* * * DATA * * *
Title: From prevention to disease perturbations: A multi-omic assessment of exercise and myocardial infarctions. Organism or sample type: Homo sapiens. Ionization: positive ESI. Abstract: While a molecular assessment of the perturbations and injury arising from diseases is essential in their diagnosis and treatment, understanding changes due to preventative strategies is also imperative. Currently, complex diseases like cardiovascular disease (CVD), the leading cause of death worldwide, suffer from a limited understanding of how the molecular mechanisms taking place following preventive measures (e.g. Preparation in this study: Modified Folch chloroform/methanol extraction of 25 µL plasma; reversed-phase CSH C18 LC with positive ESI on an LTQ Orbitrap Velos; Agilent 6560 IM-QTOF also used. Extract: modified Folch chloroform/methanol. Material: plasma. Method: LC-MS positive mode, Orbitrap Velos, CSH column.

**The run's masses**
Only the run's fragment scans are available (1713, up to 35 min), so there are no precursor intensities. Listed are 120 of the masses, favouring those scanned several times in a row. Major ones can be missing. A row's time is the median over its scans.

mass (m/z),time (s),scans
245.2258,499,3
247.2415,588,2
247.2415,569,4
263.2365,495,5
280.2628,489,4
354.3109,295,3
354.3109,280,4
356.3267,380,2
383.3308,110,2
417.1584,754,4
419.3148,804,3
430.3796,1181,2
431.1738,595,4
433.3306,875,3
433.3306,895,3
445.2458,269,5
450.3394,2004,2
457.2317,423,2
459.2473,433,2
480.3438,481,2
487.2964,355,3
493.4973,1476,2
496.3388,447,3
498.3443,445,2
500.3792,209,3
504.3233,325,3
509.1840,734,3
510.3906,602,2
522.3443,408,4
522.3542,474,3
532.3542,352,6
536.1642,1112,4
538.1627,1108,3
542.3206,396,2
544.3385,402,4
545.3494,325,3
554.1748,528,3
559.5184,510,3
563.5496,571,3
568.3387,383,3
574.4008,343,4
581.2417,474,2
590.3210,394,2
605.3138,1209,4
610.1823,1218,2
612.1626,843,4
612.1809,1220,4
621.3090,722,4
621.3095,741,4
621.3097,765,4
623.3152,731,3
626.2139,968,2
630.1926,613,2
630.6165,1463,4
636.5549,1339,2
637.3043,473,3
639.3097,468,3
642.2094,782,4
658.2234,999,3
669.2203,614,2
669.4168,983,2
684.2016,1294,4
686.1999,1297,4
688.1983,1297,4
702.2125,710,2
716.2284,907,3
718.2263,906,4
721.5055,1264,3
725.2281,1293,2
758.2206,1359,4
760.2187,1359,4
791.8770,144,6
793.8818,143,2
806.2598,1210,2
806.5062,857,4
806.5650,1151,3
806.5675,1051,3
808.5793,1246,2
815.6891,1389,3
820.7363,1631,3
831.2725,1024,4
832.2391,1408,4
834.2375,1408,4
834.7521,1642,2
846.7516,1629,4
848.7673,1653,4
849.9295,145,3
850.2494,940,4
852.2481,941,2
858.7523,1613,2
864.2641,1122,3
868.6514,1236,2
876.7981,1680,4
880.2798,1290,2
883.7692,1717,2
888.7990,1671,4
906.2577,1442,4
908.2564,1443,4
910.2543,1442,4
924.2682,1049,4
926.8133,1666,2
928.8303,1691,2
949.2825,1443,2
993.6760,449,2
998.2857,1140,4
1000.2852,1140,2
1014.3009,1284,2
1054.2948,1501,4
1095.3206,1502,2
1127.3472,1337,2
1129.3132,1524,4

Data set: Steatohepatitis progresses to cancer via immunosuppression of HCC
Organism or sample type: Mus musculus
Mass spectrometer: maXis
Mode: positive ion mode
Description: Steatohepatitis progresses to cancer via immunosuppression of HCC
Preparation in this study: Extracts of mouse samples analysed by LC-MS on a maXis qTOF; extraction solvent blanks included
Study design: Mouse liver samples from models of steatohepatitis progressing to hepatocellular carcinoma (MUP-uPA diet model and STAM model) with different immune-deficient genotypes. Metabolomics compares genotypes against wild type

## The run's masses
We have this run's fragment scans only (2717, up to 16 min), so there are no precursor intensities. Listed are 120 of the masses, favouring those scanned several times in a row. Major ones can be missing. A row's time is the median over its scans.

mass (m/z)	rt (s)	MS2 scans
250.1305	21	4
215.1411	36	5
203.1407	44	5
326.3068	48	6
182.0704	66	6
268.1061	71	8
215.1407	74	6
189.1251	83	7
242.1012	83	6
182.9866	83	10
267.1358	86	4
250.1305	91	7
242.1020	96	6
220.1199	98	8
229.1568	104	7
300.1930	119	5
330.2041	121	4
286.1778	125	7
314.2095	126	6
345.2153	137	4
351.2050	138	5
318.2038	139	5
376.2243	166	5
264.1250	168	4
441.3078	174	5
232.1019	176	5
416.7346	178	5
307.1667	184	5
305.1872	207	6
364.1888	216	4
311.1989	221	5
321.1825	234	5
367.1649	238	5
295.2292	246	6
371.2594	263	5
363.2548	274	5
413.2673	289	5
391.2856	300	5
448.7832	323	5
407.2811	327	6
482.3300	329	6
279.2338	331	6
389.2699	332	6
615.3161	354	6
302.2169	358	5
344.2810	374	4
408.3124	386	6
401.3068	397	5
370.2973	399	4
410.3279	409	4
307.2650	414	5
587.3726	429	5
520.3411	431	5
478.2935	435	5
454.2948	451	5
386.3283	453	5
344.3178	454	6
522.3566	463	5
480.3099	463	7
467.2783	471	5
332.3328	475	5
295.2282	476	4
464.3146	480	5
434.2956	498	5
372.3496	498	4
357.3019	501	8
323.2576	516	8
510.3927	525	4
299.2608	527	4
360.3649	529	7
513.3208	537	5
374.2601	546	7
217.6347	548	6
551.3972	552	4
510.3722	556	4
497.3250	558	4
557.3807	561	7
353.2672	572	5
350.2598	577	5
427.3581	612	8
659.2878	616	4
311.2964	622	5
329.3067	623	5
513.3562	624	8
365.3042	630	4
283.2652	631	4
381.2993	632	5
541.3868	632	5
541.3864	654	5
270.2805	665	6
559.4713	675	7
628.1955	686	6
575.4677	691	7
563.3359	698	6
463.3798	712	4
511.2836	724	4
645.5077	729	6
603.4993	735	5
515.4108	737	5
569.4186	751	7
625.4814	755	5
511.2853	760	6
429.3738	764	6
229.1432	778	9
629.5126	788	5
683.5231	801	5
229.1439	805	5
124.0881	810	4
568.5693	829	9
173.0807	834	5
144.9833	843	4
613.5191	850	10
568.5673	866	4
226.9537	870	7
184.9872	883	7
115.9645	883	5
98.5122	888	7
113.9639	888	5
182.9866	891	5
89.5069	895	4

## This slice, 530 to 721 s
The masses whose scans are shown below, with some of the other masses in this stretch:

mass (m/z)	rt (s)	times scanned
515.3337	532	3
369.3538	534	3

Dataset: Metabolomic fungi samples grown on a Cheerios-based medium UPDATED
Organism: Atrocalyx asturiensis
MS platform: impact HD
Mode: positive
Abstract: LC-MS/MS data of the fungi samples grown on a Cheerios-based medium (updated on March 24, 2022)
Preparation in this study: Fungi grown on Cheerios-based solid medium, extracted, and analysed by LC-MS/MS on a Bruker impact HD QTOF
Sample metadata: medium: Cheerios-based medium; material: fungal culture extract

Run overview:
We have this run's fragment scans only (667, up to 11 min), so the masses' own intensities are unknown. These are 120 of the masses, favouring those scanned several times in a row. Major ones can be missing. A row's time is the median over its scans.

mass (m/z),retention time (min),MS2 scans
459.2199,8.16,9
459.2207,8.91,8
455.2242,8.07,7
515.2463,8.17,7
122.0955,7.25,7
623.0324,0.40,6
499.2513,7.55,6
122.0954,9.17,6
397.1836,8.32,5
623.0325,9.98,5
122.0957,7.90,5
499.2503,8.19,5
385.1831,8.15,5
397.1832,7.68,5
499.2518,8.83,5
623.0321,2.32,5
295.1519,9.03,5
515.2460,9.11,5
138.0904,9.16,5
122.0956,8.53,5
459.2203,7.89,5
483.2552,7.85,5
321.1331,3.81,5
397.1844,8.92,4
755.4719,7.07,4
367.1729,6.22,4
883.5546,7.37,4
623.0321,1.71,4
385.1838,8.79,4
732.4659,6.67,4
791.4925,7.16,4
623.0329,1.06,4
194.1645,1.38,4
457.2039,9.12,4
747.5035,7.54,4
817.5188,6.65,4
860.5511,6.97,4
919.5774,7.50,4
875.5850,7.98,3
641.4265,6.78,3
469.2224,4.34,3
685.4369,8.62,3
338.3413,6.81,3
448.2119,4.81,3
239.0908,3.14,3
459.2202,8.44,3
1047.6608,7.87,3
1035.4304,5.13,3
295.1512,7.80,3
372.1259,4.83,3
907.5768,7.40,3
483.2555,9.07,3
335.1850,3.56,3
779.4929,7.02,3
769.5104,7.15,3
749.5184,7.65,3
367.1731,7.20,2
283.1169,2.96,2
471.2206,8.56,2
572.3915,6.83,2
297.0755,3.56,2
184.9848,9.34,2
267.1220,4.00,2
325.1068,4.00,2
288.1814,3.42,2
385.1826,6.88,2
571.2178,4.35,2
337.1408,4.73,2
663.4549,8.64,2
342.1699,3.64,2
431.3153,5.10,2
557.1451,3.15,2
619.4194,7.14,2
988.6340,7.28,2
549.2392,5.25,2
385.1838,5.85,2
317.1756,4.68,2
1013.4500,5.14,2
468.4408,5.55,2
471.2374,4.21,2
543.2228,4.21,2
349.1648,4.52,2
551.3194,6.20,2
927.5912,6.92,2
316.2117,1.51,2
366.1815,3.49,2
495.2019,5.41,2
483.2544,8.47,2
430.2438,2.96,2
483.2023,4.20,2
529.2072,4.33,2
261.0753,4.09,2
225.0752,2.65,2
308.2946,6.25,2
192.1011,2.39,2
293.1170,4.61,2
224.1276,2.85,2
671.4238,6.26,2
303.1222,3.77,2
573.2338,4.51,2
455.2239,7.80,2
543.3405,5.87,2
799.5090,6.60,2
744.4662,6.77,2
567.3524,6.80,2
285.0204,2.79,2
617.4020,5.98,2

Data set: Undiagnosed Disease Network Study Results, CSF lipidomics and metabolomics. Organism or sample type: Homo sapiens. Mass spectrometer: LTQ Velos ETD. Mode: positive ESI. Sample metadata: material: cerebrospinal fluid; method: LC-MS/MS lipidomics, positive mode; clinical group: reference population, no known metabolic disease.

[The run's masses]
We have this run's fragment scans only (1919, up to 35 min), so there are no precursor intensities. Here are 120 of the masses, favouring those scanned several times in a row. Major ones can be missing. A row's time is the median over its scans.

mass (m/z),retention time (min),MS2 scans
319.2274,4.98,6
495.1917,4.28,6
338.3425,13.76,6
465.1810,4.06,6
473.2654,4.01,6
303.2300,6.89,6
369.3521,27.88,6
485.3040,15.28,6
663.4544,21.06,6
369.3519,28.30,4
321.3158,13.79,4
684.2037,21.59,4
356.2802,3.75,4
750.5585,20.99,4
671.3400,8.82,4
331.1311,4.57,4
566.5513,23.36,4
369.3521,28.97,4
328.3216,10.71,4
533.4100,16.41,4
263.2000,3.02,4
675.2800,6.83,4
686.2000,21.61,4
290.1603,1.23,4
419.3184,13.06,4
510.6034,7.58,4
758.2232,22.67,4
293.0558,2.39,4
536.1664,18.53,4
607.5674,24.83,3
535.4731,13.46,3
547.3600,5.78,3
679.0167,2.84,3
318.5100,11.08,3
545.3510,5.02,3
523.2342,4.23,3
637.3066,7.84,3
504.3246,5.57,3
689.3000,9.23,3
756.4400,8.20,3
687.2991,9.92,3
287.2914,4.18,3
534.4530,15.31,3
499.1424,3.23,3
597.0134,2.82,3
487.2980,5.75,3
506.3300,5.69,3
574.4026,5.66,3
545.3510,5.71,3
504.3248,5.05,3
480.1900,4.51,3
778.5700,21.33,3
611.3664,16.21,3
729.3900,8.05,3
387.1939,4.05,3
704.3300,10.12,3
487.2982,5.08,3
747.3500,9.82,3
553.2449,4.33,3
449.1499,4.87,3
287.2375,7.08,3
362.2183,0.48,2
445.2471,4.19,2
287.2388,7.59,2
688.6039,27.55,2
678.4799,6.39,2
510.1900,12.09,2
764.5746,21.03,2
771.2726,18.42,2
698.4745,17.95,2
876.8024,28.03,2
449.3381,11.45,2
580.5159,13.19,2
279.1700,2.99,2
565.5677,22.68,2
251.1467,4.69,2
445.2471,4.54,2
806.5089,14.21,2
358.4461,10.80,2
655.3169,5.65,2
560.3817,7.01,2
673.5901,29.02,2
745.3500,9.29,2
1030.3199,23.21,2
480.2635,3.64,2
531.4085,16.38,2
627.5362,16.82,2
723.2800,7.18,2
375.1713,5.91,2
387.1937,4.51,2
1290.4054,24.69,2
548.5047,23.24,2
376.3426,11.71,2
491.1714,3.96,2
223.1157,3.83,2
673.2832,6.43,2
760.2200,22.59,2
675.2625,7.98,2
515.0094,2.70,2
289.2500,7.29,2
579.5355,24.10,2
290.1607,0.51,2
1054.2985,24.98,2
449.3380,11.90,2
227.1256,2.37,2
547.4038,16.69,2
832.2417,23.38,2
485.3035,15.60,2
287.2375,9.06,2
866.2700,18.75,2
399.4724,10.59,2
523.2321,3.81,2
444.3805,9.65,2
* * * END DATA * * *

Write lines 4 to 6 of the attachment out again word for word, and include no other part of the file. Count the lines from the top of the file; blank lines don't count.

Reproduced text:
mass (m/z),time (s),scans
245.2258,499,3
247.2415,588,2